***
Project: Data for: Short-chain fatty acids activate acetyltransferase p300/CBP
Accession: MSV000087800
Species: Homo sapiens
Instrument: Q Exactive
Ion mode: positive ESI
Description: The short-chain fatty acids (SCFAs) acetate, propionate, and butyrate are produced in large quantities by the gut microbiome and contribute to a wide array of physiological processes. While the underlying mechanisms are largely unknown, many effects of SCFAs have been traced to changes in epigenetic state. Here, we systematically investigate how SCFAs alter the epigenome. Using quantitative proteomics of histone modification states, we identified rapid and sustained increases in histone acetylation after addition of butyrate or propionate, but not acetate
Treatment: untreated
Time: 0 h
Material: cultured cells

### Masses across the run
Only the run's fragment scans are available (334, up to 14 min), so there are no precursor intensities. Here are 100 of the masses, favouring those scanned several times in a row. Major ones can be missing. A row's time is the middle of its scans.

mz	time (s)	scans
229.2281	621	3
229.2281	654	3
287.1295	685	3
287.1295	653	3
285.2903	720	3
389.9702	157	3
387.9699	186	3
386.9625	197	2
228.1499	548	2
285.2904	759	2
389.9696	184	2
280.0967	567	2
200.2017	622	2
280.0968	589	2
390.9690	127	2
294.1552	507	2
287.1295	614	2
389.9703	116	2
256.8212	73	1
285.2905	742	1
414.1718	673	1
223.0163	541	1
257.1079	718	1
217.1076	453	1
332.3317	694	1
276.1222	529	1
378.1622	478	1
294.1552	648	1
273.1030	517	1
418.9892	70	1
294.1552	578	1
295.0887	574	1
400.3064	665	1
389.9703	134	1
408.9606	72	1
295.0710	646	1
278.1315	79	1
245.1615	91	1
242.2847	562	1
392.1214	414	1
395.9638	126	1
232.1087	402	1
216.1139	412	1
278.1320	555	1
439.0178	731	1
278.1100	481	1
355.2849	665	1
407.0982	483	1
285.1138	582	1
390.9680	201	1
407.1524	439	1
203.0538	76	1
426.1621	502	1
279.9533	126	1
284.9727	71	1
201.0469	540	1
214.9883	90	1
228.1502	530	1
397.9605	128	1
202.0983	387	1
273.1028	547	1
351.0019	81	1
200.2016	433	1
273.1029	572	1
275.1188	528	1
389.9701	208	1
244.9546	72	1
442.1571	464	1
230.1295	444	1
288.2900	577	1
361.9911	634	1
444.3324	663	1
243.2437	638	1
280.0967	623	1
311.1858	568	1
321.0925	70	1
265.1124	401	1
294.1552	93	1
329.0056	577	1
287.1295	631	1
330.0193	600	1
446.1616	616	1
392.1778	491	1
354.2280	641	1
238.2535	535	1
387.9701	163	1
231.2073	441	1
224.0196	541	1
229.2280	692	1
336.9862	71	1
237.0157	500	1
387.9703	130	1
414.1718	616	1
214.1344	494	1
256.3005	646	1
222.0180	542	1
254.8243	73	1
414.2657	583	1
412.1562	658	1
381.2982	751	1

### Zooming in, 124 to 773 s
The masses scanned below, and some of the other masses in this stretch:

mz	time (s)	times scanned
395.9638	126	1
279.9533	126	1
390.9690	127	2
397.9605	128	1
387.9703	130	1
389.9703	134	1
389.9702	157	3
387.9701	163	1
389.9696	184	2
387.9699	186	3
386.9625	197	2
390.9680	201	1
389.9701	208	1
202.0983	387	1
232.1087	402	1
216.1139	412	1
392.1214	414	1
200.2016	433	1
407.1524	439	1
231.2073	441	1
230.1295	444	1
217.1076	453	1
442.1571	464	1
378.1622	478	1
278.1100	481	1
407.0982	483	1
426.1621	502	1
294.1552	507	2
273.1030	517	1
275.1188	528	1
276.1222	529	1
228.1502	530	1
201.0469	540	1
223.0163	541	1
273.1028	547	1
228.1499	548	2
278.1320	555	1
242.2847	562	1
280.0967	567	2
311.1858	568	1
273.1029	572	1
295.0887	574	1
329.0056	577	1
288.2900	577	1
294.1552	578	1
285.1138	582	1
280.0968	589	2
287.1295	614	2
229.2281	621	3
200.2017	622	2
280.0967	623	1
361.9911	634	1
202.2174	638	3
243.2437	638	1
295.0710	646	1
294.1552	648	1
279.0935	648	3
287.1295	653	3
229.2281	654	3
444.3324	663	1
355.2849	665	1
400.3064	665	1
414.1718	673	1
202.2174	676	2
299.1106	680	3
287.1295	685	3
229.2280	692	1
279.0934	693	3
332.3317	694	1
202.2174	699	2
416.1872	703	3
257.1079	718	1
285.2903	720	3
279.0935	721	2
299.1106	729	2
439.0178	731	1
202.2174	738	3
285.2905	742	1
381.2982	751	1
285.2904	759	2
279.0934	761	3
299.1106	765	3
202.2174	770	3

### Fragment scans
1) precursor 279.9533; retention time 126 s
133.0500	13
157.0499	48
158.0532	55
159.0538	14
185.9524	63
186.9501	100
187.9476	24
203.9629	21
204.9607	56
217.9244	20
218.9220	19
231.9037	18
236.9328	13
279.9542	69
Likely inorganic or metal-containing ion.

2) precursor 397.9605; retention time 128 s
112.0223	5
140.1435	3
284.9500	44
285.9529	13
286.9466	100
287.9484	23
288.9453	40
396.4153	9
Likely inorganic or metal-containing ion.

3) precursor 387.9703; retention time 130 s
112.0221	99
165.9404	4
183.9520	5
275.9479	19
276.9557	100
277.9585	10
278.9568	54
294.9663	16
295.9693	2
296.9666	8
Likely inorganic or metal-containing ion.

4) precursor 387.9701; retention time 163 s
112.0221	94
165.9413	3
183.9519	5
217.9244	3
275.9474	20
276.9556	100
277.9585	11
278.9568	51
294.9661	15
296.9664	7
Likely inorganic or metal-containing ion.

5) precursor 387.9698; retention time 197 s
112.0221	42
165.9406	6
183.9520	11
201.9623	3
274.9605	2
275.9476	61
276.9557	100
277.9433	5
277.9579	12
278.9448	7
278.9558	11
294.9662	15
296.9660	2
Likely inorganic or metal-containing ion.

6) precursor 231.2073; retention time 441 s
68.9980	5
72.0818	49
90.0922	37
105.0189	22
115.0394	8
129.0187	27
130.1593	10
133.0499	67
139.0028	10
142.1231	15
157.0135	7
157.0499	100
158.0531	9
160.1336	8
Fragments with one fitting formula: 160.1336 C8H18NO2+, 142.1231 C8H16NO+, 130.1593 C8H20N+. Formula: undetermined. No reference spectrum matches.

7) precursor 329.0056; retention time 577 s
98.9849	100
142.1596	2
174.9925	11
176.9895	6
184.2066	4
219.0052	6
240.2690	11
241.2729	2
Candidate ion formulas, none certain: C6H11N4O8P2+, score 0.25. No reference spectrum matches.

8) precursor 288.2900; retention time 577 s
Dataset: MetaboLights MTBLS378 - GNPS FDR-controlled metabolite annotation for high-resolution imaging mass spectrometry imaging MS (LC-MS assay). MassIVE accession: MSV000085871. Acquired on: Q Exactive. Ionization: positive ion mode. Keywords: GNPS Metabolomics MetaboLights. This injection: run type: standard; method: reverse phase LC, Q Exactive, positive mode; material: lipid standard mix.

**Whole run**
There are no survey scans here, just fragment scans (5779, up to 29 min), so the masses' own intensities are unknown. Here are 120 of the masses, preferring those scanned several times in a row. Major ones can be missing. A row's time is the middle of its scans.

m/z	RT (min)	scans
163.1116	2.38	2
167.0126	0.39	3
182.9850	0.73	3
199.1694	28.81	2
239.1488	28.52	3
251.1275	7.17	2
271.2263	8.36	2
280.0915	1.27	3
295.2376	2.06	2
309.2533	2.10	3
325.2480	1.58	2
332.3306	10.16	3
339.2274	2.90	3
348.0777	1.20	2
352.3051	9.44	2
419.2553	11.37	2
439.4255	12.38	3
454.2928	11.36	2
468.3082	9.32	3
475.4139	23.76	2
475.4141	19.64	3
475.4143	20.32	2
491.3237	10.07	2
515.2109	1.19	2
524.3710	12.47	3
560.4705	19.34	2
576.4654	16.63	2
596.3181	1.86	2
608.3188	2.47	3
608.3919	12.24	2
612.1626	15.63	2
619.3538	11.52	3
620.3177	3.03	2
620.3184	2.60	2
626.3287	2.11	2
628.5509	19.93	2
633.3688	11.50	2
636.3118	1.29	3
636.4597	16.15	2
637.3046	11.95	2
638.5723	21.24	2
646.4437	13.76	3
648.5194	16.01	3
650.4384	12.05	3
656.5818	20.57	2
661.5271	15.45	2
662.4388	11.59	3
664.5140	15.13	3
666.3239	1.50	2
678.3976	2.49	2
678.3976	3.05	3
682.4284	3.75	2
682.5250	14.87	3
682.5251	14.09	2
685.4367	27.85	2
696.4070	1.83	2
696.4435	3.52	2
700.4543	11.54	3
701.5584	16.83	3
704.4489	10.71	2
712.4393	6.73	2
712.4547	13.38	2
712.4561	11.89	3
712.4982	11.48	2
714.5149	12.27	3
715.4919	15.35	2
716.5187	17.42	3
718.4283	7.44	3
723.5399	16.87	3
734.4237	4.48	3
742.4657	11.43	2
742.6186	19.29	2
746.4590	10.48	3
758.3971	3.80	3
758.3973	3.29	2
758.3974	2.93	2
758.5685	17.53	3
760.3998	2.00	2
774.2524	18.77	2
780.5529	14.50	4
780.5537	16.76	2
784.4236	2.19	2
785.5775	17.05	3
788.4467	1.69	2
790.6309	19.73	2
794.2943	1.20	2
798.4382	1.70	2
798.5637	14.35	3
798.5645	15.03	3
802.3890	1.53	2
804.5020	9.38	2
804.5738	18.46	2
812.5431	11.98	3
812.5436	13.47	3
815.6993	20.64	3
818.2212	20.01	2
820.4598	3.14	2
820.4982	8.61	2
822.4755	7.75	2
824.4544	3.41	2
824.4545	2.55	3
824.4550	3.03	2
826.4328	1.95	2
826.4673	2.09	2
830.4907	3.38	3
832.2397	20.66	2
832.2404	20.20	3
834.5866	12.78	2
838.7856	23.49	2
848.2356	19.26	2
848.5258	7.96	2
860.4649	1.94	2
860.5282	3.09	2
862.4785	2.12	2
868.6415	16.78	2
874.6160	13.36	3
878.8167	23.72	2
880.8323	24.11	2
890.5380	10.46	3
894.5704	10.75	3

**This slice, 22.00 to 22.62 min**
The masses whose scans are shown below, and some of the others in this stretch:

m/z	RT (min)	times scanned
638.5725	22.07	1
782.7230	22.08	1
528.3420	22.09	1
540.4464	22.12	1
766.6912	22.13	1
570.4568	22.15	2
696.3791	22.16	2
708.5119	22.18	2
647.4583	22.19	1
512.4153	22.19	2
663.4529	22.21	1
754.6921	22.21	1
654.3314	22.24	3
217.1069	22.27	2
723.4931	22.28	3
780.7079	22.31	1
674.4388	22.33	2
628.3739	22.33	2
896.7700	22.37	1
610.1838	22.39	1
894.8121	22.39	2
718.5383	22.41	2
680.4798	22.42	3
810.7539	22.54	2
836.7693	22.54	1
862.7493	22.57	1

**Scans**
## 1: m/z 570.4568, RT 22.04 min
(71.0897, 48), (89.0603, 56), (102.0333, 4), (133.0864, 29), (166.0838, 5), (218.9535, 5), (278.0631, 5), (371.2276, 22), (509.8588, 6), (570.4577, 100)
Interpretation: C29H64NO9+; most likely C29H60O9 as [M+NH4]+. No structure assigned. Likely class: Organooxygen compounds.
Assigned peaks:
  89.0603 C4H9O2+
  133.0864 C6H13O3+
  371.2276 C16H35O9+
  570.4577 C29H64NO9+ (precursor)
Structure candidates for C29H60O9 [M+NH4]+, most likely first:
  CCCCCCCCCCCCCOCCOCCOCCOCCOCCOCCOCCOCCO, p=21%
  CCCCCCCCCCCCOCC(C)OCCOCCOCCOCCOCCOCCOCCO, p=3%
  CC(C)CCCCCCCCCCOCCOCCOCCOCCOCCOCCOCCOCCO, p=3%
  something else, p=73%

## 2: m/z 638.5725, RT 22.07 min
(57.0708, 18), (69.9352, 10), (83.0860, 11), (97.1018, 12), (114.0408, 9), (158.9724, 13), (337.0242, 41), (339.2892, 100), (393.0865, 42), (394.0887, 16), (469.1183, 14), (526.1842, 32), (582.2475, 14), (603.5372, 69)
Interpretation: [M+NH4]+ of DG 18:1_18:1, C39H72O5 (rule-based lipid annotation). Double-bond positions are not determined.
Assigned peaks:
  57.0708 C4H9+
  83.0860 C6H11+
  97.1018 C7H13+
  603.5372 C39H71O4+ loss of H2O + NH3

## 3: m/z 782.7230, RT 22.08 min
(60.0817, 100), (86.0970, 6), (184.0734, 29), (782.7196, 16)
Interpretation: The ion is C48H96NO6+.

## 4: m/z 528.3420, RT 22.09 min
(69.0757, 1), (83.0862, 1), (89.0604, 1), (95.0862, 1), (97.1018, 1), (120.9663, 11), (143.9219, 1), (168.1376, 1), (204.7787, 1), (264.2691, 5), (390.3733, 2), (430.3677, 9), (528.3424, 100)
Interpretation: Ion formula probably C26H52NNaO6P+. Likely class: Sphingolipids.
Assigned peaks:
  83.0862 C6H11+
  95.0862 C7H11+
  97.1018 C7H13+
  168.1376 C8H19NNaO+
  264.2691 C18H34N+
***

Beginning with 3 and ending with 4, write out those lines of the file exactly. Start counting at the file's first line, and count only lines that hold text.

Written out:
Species: Homo sapiens
Instrument: Q Exactive